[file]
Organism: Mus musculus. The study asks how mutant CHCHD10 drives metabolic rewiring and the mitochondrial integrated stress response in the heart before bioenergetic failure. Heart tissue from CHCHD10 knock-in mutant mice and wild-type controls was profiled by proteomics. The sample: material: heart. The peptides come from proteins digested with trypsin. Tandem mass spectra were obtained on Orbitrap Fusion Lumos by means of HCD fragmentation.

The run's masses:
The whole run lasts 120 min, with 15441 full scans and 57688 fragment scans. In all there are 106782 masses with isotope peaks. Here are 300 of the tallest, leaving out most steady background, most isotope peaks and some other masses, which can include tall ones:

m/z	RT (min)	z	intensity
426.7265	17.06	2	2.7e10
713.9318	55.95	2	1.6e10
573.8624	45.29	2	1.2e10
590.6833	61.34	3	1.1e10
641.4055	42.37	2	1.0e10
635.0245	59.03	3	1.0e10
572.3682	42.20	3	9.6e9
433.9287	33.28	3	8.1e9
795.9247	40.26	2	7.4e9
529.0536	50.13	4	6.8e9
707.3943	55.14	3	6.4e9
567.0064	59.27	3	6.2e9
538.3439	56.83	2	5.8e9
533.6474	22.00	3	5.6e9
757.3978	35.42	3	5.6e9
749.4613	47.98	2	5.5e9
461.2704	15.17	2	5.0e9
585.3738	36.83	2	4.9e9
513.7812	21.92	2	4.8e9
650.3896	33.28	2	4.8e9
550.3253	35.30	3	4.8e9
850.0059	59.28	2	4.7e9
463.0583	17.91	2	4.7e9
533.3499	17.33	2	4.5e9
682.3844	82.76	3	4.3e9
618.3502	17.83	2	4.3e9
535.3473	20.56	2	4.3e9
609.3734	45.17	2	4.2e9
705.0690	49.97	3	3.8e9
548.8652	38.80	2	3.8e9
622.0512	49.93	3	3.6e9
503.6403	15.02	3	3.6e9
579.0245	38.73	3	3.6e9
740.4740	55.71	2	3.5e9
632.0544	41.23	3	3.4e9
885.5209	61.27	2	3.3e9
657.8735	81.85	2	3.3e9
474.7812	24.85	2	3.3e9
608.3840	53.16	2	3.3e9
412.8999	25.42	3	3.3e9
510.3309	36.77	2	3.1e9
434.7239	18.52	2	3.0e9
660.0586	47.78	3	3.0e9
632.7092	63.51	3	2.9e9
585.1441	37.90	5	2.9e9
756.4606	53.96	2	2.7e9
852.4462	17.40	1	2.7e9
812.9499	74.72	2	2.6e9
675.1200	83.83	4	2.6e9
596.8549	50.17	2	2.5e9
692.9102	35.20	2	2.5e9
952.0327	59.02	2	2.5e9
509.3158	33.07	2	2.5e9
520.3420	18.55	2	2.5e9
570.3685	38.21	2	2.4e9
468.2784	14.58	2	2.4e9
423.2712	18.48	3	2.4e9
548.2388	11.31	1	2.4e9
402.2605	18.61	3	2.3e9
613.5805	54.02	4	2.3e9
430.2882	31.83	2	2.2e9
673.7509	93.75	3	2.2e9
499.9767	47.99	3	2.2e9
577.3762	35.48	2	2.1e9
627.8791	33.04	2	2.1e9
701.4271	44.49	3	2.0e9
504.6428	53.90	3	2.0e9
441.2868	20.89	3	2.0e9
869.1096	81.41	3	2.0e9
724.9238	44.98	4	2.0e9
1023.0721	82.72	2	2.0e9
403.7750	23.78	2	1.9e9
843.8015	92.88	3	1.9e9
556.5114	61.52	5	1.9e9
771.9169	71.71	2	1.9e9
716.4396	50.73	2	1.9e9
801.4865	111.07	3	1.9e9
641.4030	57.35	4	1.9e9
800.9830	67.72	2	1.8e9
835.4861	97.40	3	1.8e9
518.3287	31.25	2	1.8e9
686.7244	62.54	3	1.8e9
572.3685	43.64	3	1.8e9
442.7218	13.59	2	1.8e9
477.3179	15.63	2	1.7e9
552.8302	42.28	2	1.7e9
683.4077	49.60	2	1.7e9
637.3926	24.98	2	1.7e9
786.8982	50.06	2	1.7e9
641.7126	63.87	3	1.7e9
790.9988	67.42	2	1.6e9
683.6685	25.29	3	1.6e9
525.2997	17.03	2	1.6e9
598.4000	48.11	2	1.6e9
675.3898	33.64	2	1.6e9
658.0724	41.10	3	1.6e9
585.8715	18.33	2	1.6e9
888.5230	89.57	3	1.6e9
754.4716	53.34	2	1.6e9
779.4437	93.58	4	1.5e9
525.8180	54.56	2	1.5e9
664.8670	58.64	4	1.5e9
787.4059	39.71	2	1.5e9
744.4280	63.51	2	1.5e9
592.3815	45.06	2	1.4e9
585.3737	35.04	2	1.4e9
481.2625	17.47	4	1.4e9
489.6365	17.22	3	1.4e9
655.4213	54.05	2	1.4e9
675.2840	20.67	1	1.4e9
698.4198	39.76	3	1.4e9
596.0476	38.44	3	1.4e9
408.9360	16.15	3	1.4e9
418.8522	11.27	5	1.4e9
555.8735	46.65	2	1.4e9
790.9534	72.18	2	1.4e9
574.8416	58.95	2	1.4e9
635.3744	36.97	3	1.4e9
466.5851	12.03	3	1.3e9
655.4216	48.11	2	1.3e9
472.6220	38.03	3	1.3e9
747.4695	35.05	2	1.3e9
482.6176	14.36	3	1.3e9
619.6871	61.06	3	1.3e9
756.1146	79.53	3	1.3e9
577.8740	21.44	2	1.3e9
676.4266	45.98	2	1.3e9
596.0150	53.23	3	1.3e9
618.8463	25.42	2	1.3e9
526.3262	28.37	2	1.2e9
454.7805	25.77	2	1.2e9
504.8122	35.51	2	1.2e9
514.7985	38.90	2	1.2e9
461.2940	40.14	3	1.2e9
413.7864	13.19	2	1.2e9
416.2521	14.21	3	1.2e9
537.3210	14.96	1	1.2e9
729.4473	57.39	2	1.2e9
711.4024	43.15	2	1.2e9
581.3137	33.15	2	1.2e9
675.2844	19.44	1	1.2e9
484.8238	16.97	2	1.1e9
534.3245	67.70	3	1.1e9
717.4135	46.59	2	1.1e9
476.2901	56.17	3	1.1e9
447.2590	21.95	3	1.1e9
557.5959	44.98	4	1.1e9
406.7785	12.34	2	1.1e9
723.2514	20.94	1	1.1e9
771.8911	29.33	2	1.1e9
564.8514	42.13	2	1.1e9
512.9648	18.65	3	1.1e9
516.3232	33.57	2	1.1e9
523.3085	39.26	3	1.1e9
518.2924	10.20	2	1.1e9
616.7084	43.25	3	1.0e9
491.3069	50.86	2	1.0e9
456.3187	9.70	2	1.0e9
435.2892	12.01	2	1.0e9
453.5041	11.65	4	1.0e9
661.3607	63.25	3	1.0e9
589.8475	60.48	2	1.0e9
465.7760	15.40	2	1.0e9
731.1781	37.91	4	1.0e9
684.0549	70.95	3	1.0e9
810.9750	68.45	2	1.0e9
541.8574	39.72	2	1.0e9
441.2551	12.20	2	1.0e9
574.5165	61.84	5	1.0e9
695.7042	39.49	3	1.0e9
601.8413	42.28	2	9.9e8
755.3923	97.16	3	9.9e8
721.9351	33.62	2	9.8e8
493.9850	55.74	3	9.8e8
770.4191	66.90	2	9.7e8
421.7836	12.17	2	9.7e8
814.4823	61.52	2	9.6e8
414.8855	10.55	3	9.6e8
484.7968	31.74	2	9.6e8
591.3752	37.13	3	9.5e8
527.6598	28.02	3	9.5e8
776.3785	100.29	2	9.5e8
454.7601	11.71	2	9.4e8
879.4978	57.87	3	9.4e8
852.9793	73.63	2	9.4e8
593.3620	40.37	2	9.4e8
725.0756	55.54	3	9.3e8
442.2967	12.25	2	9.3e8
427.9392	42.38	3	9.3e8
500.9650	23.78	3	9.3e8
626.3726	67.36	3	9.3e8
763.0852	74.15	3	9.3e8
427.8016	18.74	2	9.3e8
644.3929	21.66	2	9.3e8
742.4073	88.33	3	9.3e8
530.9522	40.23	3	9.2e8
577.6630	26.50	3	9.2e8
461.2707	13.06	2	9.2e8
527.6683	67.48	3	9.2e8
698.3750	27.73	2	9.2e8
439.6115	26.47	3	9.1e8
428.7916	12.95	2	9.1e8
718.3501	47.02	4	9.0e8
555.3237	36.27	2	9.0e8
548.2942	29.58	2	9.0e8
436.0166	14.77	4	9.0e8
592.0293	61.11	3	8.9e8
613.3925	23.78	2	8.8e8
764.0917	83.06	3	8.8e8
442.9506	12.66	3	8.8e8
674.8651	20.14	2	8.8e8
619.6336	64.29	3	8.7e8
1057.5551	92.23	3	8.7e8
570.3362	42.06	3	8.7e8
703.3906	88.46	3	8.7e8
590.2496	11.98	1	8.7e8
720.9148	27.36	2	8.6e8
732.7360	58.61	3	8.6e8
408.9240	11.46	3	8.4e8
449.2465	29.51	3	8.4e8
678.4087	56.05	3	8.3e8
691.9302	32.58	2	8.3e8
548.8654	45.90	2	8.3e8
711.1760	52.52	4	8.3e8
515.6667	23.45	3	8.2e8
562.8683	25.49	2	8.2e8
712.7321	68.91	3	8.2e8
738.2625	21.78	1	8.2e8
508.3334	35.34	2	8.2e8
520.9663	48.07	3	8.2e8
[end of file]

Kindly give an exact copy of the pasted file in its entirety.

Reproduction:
Organism: Mus musculus. The study asks how mutant CHCHD10 drives metabolic rewiring and the mitochondrial integrated stress response in the heart before bioenergetic failure. Heart tissue from CHCHD10 knock-in mutant mice and wild-type controls was profiled by proteomics. The sample: material: heart. The peptides come from proteins digested with trypsin. Tandem mass spectra were obtained on Orbitrap Fusion Lumos by means of HCD fragmentation.

The run's masses:
The whole run lasts 120 min, with 15441 full scans and 57688 fragment scans. In all there are 106782 masses with isotope peaks. Here are 300 of the tallest, leaving out most steady background, most isotope peaks and some other masses, which can include tall ones:

m/z	RT (min)	z	intensity
426.7265	17.06	2	2.7e10
713.9318	55.95	2	1.6e10
573.8624	45.29	2	1.2e10
590.6833	61.34	3	1.1e10
641.4055	42.37	2	1.0e10
635.0245	59.03	3	1.0e10
572.3682	42.20	3	9.6e9
433.9287	33.28	3	8.1e9
795.9247	40.26	2	7.4e9
529.0536	50.13	4	6.8e9
707.3943	55.14	3	6.4e9
567.0064	59.27	3	6.2e9
538.3439	56.83	2	5.8e9
533.6474	22.00	3	5.6e9
757.3978	35.42	3	5.6e9
749.4613	47.98	2	5.5e9
461.2704	15.17	2	5.0e9
585.3738	36.83	2	4.9e9
513.7812	21.92	2	4.8e9
650.3896	33.28	2	4.8e9
550.3253	35.30	3	4.8e9
850.0059	59.28	2	4.7e9
463.0583	17.91	2	4.7e9
533.3499	17.33	2	4.5e9
682.3844	82.76	3	4.3e9
618.3502	17.83	2	4.3e9
535.3473	20.56	2	4.3e9
609.3734	45.17	2	4.2e9
705.0690	49.97	3	3.8e9
548.8652	38.80	2	3.8e9
622.0512	49.93	3	3.6e9
503.6403	15.02	3	3.6e9
579.0245	38.73	3	3.6e9
740.4740	55.71	2	3.5e9
632.0544	41.23	3	3.4e9
885.5209	61.27	2	3.3e9
657.8735	81.85	2	3.3e9
474.7812	24.85	2	3.3e9
608.3840	53.16	2	3.3e9
412.8999	25.42	3	3.3e9
510.3309	36.77	2	3.1e9
434.7239	18.52	2	3.0e9
660.0586	47.78	3	3.0e9
632.7092	63.51	3	2.9e9
585.1441	37.90	5	2.9e9
756.4606	53.96	2	2.7e9
852.4462	17.40	1	2.7e9
812.9499	74.72	2	2.6e9
675.1200	83.83	4	2.6e9
596.8549	50.17	2	2.5e9
692.9102	35.20	2	2.5e9
952.0327	59.02	2	2.5e9
509.3158	33.07	2	2.5e9
520.3420	18.55	2	2.5e9
570.3685	38.21	2	2.4e9
468.2784	14.58	2	2.4e9
423.2712	18.48	3	2.4e9
548.2388	11.31	1	2.4e9
402.2605	18.61	3	2.3e9
613.5805	54.02	4	2.3e9
430.2882	31.83	2	2.2e9
673.7509	93.75	3	2.2e9
499.9767	47.99	3	2.2e9
577.3762	35.48	2	2.1e9
627.8791	33.04	2	2.1e9
701.4271	44.49	3	2.0e9
504.6428	53.90	3	2.0e9
441.2868	20.89	3	2.0e9
869.1096	81.41	3	2.0e9
724.9238	44.98	4	2.0e9
1023.0721	82.72	2	2.0e9
403.7750	23.78	2	1.9e9
843.8015	92.88	3	1.9e9
556.5114	61.52	5	1.9e9
771.9169	71.71	2	1.9e9
716.4396	50.73	2	1.9e9
801.4865	111.07	3	1.9e9
641.4030	57.35	4	1.9e9
800.9830	67.72	2	1.8e9
835.4861	97.40	3	1.8e9
518.3287	31.25	2	1.8e9
686.7244	62.54	3	1.8e9
572.3685	43.64	3	1.8e9
442.7218	13.59	2	1.8e9
477.3179	15.63	2	1.7e9
552.8302	42.28	2	1.7e9
683.4077	49.60	2	1.7e9
637.3926	24.98	2	1.7e9
786.8982	50.06	2	1.7e9
641.7126	63.87	3	1.7e9
790.9988	67.42	2	1.6e9
683.6685	25.29	3	1.6e9
525.2997	17.03	2	1.6e9
598.4000	48.11	2	1.6e9
675.3898	33.64	2	1.6e9
658.0724	41.10	3	1.6e9
585.8715	18.33	2	1.6e9
888.5230	89.57	3	1.6e9
754.4716	53.34	2	1.6e9
779.4437	93.58	4	1.5e9
525.8180	54.56	2	1.5e9
664.8670	58.64	4	1.5e9
787.4059	39.71	2	1.5e9
744.4280	63.51	2	1.5e9
592.3815	45.06	2	1.4e9
585.3737	35.04	2	1.4e9
481.2625	17.47	4	1.4e9
489.6365	17.22	3	1.4e9
655.4213	54.05	2	1.4e9
675.2840	20.67	1	1.4e9
698.4198	39.76	3	1.4e9
596.0476	38.44	3	1.4e9
408.9360	16.15	3	1.4e9
418.8522	11.27	5	1.4e9
555.8735	46.65	2	1.4e9
790.9534	72.18	2	1.4e9
574.8416	58.95	2	1.4e9
635.3744	36.97	3	1.4e9
466.5851	12.03	3	1.3e9
655.4216	48.11	2	1.3e9
472.6220	38.03	3	1.3e9
747.4695	35.05	2	1.3e9
482.6176	14.36	3	1.3e9
619.6871	61.06	3	1.3e9
756.1146	79.53	3	1.3e9
577.8740	21.44	2	1.3e9
676.4266	45.98	2	1.3e9
596.0150	53.23	3	1.3e9
618.8463	25.42	2	1.3e9
526.3262	28.37	2	1.2e9
454.7805	25.77	2	1.2e9
504.8122	35.51	2	1.2e9
514.7985	38.90	2	1.2e9
461.2940	40.14	3	1.2e9
413.7864	13.19	2	1.2e9
416.2521	14.21	3	1.2e9
537.3210	14.96	1	1.2e9
729.4473	57.39	2	1.2e9
711.4024	43.15	2	1.2e9
581.3137	33.15	2	1.2e9
675.2844	19.44	1	1.2e9
484.8238	16.97	2	1.1e9
534.3245	67.70	3	1.1e9
717.4135	46.59	2	1.1e9
476.2901	56.17	3	1.1e9
447.2590	21.95	3	1.1e9
557.5959	44.98	4	1.1e9
406.7785	12.34	2	1.1e9
723.2514	20.94	1	1.1e9
771.8911	29.33	2	1.1e9
564.8514	42.13	2	1.1e9
512.9648	18.65	3	1.1e9
516.3232	33.57	2	1.1e9
523.3085	39.26	3	1.1e9
518.2924	10.20	2	1.1e9
616.7084	43.25	3	1.0e9
491.3069	50.86	2	1.0e9
456.3187	9.70	2	1.0e9
435.2892	12.01	2	1.0e9
453.5041	11.65	4	1.0e9
661.3607	63.25	3	1.0e9
589.8475	60.48	2	1.0e9
465.7760	15.40	2	1.0e9
731.1781	37.91	4	1.0e9
684.0549	70.95	3	1.0e9
810.9750	68.45	2	1.0e9
541.8574	39.72	2	1.0e9
441.2551	12.20	2	1.0e9
574.5165	61.84	5	1.0e9
695.7042	39.49	3	1.0e9
601.8413	42.28	2	9.9e8
755.3923	97.16	3	9.9e8
721.9351	33.62	2	9.8e8
493.9850	55.74	3	9.8e8
770.4191	66.90	2	9.7e8
421.7836	12.17	2	9.7e8
814.4823	61.52	2	9.6e8
414.8855	10.55	3	9.6e8
484.7968	31.74	2	9.6e8
591.3752	37.13	3	9.5e8
527.6598	28.02	3	9.5e8
776.3785	100.29	2	9.5e8
454.7601	11.71	2	9.4e8
879.4978	57.87	3	9.4e8
852.9793	73.63	2	9.4e8
593.3620	40.37	2	9.4e8
725.0756	55.54	3	9.3e8
442.2967	12.25	2	9.3e8
427.9392	42.38	3	9.3e8
500.9650	23.78	3	9.3e8
626.3726	67.36	3	9.3e8
763.0852	74.15	3	9.3e8
427.8016	18.74	2	9.3e8
644.3929	21.66	2	9.3e8
742.4073	88.33	3	9.3e8
530.9522	40.23	3	9.2e8
577.6630	26.50	3	9.2e8
461.2707	13.06	2	9.2e8
527.6683	67.48	3	9.2e8
698.3750	27.73	2	9.2e8
439.6115	26.47	3	9.1e8
428.7916	12.95	2	9.1e8
718.3501	47.02	4	9.0e8
555.3237	36.27	2	9.0e8
548.2942	29.58	2	9.0e8
436.0166	14.77	4	9.0e8
592.0293	61.11	3	8.9e8
613.3925	23.78	2	8.8e8
764.0917	83.06	3	8.8e8
442.9506	12.66	3	8.8e8
674.8651	20.14	2	8.8e8
619.6336	64.29	3	8.7e8
1057.5551	92.23	3	8.7e8
570.3362	42.06	3	8.7e8
703.3906	88.46	3	8.7e8
590.2496	11.98	1	8.7e8
720.9148	27.36	2	8.6e8
732.7360	58.61	3	8.6e8
408.9240	11.46	3	8.4e8
449.2465	29.51	3	8.4e8
678.4087	56.05	3	8.3e8
691.9302	32.58	2	8.3e8
548.8654	45.90	2	8.3e8
711.1760	52.52	4	8.3e8
515.6667	23.45	3	8.2e8
562.8683	25.49	2	8.2e8
712.7321	68.91	3	8.2e8
738.2625	21.78	1	8.2e8
508.3334	35.34	2	8.2e8
520.9663	48.07	3	8.2e8